According to the Wall Street Journal, the largest crude producers in the Middle East went into active talks with Beijing about pricing some of its oil supplies to China in Yuan, a move that would challenge the U.S. dollar’s dominance over the world petroleum market and represent another shift in the area. Similar to this, the BRICS countries were worried that the US could freeze their assets denominated in dollars if they had confrontation with the US.
Another element influencing the de-dollarization process is the US economy itself. Currently, the US owes more than 36 trillion dollars in debt. It’s growing tougher and harder to keep Washington’s public debt at this level.
In addition, voices are coming from African and South East Asian countries like South Africa and Malaysia. Former South African president Thabo Mbeki stated that if two big countries want to trade in their own currencies, why they should do so in dollars. Kenyan President William Ruto has warned his business community to stop hoarding of dollars since the new market would be very different.
Independent analysts like Gonzalo Lira have studied the potential effects of de-dollarization on the global economy. Especially since the US started using sanctions to weaponize the dollar against foreign rivals, he thinks the 1944-instituted Bretton Woods system of monetary regulation is no longer functional. Instead of keeping all of their assets in banks, China, Japan, the KSA, the UAE, and other countries with growing dollar reserves purchased US stocks and bonds. Over the past few decades, China has gradually accumulated US Treasury securities, according to Shobhit Seth’s Investopedia article. As of August 2022, China held Treasury securities totaling $971.8 billion, or roughly 13% of the U.S. national debt.
Gonzalo thinks the money flow will start to change when de-dollarization picks up steam. Consider the fact that commerce between China and Arab countries has led to a growing Yuan reserve in the Middle East. The affluent Arab countries will start buying Chinese stocks and other Chinese assets. Large investors will subsequently start moving their money away from the New York Stock Exchange, Nasdaq, or US Treasury bonds and toward the Russian, Chinese, or Saudi markets. As the pressure on the dollar grows, the US Federal Reserve will start printing additional dollars, which will lead to hyperinflation.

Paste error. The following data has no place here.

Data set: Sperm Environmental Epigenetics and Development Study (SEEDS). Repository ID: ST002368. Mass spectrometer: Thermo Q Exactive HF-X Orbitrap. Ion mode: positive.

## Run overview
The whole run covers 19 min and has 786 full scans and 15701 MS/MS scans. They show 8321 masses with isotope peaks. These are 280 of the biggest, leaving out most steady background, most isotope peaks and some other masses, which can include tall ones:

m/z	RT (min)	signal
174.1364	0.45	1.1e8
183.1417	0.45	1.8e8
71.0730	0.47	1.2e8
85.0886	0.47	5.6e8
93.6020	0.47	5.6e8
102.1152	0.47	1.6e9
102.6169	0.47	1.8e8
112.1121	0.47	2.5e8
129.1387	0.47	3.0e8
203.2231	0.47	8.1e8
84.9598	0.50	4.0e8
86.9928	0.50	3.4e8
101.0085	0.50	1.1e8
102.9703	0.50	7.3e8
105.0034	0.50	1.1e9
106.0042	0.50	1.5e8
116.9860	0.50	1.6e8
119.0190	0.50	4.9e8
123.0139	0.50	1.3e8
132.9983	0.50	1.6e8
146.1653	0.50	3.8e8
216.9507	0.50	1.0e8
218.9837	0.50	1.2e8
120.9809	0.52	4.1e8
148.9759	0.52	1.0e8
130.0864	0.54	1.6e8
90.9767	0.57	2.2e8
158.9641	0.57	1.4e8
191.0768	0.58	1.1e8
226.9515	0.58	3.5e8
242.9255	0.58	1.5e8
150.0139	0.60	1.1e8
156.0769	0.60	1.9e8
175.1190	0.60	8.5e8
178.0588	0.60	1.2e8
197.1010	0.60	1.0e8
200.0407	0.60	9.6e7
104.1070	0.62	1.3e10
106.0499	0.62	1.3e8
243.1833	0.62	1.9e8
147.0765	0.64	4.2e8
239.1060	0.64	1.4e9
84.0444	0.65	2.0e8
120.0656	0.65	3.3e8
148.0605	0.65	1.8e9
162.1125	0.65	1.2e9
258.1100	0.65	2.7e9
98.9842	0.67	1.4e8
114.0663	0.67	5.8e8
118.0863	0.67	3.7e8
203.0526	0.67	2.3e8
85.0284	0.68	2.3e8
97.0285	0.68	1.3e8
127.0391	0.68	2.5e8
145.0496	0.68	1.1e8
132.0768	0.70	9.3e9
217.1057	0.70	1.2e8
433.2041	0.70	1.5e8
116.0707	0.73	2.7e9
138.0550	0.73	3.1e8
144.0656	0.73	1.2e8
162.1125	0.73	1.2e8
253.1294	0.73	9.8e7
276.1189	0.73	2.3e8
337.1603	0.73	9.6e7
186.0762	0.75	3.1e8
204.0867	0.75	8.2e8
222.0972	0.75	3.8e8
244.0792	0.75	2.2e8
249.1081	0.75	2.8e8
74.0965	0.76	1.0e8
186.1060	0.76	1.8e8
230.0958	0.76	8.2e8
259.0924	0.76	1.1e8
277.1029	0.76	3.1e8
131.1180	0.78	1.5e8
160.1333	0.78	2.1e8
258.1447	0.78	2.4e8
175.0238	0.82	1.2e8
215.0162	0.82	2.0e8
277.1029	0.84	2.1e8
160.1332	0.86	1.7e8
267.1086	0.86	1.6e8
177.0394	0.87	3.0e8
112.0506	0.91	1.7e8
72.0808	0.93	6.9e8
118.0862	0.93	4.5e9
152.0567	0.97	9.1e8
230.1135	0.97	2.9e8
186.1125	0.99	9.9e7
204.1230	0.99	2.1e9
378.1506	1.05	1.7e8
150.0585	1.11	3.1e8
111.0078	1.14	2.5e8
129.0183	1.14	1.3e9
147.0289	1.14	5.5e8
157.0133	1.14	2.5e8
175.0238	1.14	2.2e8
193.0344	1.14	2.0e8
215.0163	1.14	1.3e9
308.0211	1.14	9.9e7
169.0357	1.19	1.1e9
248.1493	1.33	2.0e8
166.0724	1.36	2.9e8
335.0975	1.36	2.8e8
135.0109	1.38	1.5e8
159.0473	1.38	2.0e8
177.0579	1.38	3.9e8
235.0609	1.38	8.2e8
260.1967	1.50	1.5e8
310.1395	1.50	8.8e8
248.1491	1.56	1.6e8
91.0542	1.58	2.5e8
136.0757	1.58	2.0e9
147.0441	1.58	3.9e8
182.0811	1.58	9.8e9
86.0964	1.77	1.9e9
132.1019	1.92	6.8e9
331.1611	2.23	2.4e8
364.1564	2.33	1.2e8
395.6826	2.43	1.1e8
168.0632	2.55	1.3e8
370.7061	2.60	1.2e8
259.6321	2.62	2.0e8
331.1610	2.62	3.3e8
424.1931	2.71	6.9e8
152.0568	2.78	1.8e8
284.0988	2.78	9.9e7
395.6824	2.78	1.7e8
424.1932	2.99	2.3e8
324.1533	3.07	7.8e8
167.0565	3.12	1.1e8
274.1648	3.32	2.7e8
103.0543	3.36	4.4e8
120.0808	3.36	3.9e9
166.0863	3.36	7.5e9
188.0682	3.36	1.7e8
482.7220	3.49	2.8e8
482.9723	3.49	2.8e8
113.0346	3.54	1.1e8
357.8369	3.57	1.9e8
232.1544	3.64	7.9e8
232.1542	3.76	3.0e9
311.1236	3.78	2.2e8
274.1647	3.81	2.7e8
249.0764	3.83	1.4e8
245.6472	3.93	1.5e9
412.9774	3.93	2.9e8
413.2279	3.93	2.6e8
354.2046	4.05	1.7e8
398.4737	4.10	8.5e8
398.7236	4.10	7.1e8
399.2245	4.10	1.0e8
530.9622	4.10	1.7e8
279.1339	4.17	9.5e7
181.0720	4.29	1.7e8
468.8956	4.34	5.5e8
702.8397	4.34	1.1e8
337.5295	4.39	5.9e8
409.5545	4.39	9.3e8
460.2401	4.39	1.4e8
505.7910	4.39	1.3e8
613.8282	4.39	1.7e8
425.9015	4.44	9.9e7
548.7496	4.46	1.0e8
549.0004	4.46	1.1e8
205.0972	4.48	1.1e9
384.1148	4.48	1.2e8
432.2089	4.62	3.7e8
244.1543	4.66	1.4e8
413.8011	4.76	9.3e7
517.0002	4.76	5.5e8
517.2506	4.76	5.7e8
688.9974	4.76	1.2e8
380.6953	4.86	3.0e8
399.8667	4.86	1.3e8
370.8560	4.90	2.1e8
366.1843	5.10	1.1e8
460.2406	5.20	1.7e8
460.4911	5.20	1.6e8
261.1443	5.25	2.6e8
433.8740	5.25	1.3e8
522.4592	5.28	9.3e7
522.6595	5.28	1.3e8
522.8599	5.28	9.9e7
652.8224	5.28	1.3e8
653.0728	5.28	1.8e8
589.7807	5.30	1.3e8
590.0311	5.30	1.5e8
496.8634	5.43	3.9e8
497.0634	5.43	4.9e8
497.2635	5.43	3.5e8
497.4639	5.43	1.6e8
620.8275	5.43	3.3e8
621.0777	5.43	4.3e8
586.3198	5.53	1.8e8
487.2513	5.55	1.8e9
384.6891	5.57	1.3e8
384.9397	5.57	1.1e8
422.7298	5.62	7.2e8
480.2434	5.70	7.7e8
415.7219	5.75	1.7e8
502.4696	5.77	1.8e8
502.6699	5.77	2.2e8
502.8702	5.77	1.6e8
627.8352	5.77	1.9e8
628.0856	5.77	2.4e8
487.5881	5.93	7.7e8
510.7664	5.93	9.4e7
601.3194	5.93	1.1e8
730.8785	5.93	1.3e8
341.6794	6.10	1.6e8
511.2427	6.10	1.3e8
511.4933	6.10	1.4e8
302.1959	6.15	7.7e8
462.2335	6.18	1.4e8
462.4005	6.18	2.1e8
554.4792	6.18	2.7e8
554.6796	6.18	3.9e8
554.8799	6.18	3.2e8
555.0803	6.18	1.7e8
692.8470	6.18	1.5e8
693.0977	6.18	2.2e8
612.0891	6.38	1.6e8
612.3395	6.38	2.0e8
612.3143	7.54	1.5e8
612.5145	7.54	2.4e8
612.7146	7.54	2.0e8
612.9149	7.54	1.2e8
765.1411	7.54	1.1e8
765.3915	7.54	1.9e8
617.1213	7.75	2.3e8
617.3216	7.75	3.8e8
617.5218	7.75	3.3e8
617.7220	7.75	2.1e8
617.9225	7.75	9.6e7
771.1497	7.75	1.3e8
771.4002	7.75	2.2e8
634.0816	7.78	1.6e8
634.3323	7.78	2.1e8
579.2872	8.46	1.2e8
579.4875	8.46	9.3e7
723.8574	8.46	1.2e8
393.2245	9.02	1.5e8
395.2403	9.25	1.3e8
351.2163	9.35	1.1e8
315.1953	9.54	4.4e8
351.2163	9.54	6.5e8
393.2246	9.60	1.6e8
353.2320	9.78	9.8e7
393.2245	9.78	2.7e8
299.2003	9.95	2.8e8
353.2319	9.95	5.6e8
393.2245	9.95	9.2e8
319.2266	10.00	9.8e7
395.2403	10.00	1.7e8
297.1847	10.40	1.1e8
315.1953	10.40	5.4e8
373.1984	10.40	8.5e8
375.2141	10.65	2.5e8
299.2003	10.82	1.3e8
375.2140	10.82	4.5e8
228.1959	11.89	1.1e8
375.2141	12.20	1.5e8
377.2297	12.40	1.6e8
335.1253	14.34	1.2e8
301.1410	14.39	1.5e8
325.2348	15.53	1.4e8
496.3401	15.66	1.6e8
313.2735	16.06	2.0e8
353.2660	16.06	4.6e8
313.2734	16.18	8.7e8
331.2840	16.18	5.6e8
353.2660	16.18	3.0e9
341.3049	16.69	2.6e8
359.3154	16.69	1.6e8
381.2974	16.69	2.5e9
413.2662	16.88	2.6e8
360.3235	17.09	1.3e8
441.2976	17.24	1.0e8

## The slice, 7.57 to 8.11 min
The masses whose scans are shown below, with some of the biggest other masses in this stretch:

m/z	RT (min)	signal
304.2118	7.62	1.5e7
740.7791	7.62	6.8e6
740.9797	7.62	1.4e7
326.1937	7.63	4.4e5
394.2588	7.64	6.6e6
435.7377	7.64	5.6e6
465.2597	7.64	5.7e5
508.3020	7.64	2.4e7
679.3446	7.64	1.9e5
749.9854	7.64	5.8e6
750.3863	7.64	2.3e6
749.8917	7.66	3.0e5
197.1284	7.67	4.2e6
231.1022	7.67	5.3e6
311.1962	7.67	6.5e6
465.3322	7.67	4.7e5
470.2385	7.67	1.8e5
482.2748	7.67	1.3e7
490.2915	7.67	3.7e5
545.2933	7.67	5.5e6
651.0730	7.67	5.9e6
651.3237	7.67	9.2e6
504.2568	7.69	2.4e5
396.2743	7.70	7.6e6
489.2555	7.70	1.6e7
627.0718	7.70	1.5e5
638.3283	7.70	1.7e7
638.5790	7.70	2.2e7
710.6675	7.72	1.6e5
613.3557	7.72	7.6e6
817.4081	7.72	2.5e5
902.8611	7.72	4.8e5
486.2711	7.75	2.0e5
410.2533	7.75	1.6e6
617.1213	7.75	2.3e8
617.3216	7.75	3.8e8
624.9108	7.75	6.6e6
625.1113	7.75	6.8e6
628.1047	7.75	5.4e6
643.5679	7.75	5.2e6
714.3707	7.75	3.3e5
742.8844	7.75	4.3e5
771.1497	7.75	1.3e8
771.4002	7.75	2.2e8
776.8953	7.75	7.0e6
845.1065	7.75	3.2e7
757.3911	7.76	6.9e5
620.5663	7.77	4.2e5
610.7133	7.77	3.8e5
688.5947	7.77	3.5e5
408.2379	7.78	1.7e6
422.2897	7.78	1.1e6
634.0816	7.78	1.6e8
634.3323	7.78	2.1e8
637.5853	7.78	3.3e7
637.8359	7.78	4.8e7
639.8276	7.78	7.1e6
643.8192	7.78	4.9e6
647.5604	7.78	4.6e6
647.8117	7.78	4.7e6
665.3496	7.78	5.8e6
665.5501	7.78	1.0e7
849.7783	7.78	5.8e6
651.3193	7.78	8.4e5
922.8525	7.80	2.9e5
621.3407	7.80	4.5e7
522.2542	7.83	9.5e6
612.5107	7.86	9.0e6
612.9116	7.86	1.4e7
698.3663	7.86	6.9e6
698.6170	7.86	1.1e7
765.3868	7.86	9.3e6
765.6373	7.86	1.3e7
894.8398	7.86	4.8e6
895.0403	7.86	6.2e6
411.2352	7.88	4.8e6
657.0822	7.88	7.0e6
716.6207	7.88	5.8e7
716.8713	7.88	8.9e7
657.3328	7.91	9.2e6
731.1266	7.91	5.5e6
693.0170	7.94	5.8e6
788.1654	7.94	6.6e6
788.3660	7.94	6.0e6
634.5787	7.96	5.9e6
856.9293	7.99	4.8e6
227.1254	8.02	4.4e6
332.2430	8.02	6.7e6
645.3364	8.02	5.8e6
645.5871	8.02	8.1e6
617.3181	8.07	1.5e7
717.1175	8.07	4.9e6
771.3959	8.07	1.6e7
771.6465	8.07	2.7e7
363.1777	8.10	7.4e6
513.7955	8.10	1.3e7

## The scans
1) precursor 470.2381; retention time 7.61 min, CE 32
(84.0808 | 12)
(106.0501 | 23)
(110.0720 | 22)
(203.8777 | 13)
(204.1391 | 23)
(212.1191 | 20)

Will the dollar’s fall be gradual or sudden? Gonzalo believes that the fall will start out gradually but accelerate when large investors start moving their capital to other countries.
With a significant change in strategy, Pakistan has already begun purchasing Russian oil in Chinese yuan. This may be the beginning of a new chapter in Pakistan’s financial history
There is a need to have debate in Pakistan about pros and cons of de-dollarization.
Seminars should be held by Pakistani ministries, think tanks, and academics to analyze the advantages and disadvantages of de-dollarization. The goal of these seminars is to assist Pakistan in creating a financial plan that will enable Pakistan to get the most from the transition. How can Pakistan integrate its trade and commerce with developing economies, for instance, and what other currencies might be used as reserve currencies? Can de-dollarization ease the burden of Pakistan’s foreign debt, particularly when the value of the dollar starts to fall in coming years?
The authors are freelance journalists who keep contributing to Pakistani and international newspapers and magazines.They can be reached at firstname.lastname@example.org